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Documents show state officials rather than scientists led decision to remove endangered species protections for wolves

The Center for Biological Diversity has obtained documents from the U.S. Fish and Wildlife Service through a Freedom of Information Act filing that show the move to take away most federal protections for gray wolves was decided three years ago in a series of meetings with state wildlife agency.

The center says the documents show that without scientific support, the FWS pushed ahead with lifting protections for the wolves, a population that was nearly destroyed in the United States. The federal Endangered Species Act states that decisions to list or delist species must be based on the best available science. 

The documents, said the CBD, show that the federal agency’s focus was “what can the public tolerate” and “where should wolves exist” rather than where suitable habitat for wolves exists or what is scientifically necessary for recovery.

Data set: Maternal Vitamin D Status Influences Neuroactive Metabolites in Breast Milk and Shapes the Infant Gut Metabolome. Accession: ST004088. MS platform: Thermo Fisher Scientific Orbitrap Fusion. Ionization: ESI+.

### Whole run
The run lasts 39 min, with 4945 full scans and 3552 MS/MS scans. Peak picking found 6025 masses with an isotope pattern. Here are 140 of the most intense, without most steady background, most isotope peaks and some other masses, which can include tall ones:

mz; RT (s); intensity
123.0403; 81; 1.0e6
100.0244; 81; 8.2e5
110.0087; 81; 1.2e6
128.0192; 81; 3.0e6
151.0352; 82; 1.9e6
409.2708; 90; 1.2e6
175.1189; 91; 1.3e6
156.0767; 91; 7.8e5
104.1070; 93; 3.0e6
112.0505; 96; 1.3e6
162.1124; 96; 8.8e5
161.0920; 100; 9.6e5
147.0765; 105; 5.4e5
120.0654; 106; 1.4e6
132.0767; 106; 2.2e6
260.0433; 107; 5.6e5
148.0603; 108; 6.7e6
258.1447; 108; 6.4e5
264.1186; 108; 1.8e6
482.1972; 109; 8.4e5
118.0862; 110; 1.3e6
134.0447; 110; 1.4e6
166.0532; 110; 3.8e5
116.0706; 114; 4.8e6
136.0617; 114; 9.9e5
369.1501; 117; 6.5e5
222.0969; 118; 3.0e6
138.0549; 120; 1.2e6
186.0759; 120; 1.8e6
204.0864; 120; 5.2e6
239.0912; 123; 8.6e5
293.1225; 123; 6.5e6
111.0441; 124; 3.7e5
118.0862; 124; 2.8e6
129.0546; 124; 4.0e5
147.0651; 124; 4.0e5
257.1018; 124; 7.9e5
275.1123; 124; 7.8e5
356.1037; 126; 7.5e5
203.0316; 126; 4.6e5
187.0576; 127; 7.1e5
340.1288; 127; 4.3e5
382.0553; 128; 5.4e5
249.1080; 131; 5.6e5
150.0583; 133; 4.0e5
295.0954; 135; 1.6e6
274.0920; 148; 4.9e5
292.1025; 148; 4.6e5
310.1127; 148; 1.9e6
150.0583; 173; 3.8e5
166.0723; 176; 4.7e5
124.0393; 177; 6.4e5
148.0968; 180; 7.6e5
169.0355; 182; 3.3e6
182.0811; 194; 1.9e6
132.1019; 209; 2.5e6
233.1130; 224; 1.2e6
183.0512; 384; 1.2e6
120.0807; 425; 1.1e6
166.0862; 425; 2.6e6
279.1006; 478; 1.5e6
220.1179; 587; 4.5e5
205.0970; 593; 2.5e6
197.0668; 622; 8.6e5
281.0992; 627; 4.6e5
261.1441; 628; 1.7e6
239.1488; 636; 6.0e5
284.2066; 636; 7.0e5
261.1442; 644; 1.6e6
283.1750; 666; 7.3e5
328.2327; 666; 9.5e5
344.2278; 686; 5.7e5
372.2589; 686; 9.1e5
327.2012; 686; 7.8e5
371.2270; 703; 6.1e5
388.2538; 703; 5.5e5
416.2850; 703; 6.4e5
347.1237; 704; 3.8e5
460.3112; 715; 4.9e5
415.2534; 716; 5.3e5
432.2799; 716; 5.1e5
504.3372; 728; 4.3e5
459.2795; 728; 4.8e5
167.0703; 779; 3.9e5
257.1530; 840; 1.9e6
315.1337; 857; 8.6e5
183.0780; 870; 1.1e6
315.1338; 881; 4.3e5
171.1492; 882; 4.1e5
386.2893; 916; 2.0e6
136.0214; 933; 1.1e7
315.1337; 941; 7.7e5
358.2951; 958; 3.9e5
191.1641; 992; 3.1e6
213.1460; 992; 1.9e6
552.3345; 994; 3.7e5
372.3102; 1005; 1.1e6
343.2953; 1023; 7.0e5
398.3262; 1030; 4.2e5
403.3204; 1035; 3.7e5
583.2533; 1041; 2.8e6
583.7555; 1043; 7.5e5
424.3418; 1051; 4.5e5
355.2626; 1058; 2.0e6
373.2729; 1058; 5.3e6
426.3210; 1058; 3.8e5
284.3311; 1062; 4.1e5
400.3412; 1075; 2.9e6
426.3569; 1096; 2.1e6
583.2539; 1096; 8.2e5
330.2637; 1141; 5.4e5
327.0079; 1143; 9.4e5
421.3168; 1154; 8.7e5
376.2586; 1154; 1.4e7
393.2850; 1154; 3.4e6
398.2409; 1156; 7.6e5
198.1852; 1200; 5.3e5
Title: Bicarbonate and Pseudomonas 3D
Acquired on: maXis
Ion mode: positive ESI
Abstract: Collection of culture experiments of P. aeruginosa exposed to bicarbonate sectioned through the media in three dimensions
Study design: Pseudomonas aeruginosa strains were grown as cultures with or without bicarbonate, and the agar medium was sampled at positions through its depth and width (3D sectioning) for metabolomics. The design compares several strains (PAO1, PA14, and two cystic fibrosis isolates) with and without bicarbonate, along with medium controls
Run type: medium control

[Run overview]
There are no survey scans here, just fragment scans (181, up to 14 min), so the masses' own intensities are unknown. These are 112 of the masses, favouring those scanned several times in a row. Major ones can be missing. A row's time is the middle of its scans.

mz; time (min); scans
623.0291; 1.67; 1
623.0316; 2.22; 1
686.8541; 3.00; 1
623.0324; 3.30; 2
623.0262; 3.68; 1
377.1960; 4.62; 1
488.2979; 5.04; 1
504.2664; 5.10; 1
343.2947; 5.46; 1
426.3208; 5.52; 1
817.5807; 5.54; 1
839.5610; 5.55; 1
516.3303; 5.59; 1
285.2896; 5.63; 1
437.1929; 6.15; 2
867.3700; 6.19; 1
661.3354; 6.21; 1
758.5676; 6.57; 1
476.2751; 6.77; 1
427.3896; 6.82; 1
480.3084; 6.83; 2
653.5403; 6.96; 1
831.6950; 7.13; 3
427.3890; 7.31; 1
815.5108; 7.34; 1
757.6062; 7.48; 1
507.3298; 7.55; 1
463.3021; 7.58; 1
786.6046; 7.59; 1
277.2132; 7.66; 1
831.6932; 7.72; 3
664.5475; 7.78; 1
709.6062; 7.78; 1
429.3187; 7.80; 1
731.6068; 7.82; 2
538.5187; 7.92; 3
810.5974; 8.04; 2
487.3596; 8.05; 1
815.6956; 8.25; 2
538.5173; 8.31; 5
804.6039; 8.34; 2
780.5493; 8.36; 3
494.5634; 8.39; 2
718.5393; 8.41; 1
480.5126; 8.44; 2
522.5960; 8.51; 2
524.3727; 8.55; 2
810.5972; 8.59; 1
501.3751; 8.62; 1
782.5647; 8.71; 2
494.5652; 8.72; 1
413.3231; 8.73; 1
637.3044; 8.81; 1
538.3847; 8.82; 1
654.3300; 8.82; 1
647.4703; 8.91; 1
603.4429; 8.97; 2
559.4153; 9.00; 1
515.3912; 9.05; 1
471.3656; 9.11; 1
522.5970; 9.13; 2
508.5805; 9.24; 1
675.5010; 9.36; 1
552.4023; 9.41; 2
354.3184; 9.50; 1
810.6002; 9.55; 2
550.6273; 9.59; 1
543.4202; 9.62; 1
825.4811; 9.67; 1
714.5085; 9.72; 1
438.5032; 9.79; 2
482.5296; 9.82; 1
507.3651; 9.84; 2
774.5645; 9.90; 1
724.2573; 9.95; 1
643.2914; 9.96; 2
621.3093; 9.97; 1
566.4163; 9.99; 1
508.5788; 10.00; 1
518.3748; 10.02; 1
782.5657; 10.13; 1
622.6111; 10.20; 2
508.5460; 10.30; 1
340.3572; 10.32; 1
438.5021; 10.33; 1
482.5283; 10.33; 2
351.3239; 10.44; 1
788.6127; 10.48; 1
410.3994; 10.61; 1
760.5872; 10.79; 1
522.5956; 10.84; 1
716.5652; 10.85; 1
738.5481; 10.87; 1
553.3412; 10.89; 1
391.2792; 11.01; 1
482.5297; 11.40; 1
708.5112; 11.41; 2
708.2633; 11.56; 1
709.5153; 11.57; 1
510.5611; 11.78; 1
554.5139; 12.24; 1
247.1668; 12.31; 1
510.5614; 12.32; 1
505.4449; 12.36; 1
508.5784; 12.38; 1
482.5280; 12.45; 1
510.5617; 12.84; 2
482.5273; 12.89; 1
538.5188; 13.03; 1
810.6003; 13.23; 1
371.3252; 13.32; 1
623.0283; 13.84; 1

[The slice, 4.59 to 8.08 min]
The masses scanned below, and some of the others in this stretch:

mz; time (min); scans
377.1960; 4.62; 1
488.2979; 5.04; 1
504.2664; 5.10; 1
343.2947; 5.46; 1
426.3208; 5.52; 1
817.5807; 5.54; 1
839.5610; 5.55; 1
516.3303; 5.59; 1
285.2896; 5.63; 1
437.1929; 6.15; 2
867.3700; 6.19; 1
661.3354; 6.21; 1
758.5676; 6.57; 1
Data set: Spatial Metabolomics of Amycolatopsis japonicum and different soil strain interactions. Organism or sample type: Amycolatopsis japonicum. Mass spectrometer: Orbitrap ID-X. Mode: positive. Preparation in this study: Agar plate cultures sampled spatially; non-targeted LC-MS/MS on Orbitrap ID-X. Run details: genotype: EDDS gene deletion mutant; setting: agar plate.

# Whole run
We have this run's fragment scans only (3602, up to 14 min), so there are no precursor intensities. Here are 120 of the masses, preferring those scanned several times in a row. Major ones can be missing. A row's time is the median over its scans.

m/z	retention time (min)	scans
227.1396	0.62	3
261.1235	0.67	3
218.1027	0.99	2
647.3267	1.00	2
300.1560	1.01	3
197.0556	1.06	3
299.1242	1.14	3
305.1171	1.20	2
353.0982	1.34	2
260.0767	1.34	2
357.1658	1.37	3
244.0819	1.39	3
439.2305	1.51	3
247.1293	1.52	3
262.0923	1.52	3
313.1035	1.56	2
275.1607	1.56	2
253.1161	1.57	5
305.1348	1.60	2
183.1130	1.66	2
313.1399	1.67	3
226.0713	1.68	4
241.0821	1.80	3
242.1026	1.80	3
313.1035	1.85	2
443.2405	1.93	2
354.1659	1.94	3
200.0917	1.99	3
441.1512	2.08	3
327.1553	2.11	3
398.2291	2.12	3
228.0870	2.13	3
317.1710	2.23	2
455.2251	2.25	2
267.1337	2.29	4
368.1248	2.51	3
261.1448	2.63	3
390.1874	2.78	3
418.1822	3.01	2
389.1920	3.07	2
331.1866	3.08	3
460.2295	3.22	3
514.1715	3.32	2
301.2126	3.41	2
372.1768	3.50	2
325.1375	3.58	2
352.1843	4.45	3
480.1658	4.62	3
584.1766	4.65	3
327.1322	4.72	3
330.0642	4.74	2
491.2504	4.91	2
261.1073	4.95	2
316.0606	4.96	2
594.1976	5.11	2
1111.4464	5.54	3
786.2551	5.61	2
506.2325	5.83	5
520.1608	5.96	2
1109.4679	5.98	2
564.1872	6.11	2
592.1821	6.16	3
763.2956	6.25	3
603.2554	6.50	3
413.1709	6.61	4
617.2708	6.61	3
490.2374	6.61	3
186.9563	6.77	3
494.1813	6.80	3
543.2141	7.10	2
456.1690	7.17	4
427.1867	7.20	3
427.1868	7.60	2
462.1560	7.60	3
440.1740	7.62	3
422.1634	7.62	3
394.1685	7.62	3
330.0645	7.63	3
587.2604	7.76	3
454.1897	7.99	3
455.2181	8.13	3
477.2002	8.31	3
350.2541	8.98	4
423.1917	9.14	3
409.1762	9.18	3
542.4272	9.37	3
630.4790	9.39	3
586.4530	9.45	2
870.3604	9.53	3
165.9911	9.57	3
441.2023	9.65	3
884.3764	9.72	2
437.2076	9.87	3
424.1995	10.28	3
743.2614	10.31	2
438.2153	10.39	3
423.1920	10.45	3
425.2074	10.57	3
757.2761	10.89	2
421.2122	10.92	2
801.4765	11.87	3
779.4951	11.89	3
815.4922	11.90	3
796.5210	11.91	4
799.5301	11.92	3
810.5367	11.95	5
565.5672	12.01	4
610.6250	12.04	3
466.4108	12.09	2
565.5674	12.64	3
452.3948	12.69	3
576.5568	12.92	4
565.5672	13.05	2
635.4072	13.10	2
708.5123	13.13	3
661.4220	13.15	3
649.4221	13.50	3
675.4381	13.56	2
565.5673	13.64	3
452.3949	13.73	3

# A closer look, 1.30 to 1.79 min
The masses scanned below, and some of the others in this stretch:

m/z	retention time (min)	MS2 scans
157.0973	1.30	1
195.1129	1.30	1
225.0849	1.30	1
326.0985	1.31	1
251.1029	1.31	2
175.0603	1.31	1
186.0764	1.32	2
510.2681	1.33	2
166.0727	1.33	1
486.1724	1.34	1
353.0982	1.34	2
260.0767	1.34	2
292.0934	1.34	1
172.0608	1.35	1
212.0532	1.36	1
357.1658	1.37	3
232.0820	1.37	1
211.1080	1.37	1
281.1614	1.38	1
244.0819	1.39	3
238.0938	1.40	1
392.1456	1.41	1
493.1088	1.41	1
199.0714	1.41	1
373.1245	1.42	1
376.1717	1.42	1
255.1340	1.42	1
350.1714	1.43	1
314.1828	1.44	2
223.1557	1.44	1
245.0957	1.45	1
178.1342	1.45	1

“This process made a mockery of the spirit of the Endangered Species Act,” said Brett Hartl, endangered species policy director for the center. “These documents show that years ago the Fish and Wildlife Service effectively handed over the reins on wolf recovery to state fish and game agencies, many of which are openly hostile to wolves,. In order to ensure this politically contrived outcome, the Fish and Wildlife Service has spent the past three years cherry-picking scientific research that justifies the predetermined outcome that wolves don’t need protection anymore.” 

Hartl said if the Fish and Wildlife Service had followed its approach 20 years ago, there would likely be no wolves in Yellowstone National Park today – and no wolves in northern Rocky Mountains. 

Wisconsin is one state where protections for wolves have been reduced and the animals, during certain times, are being hunted.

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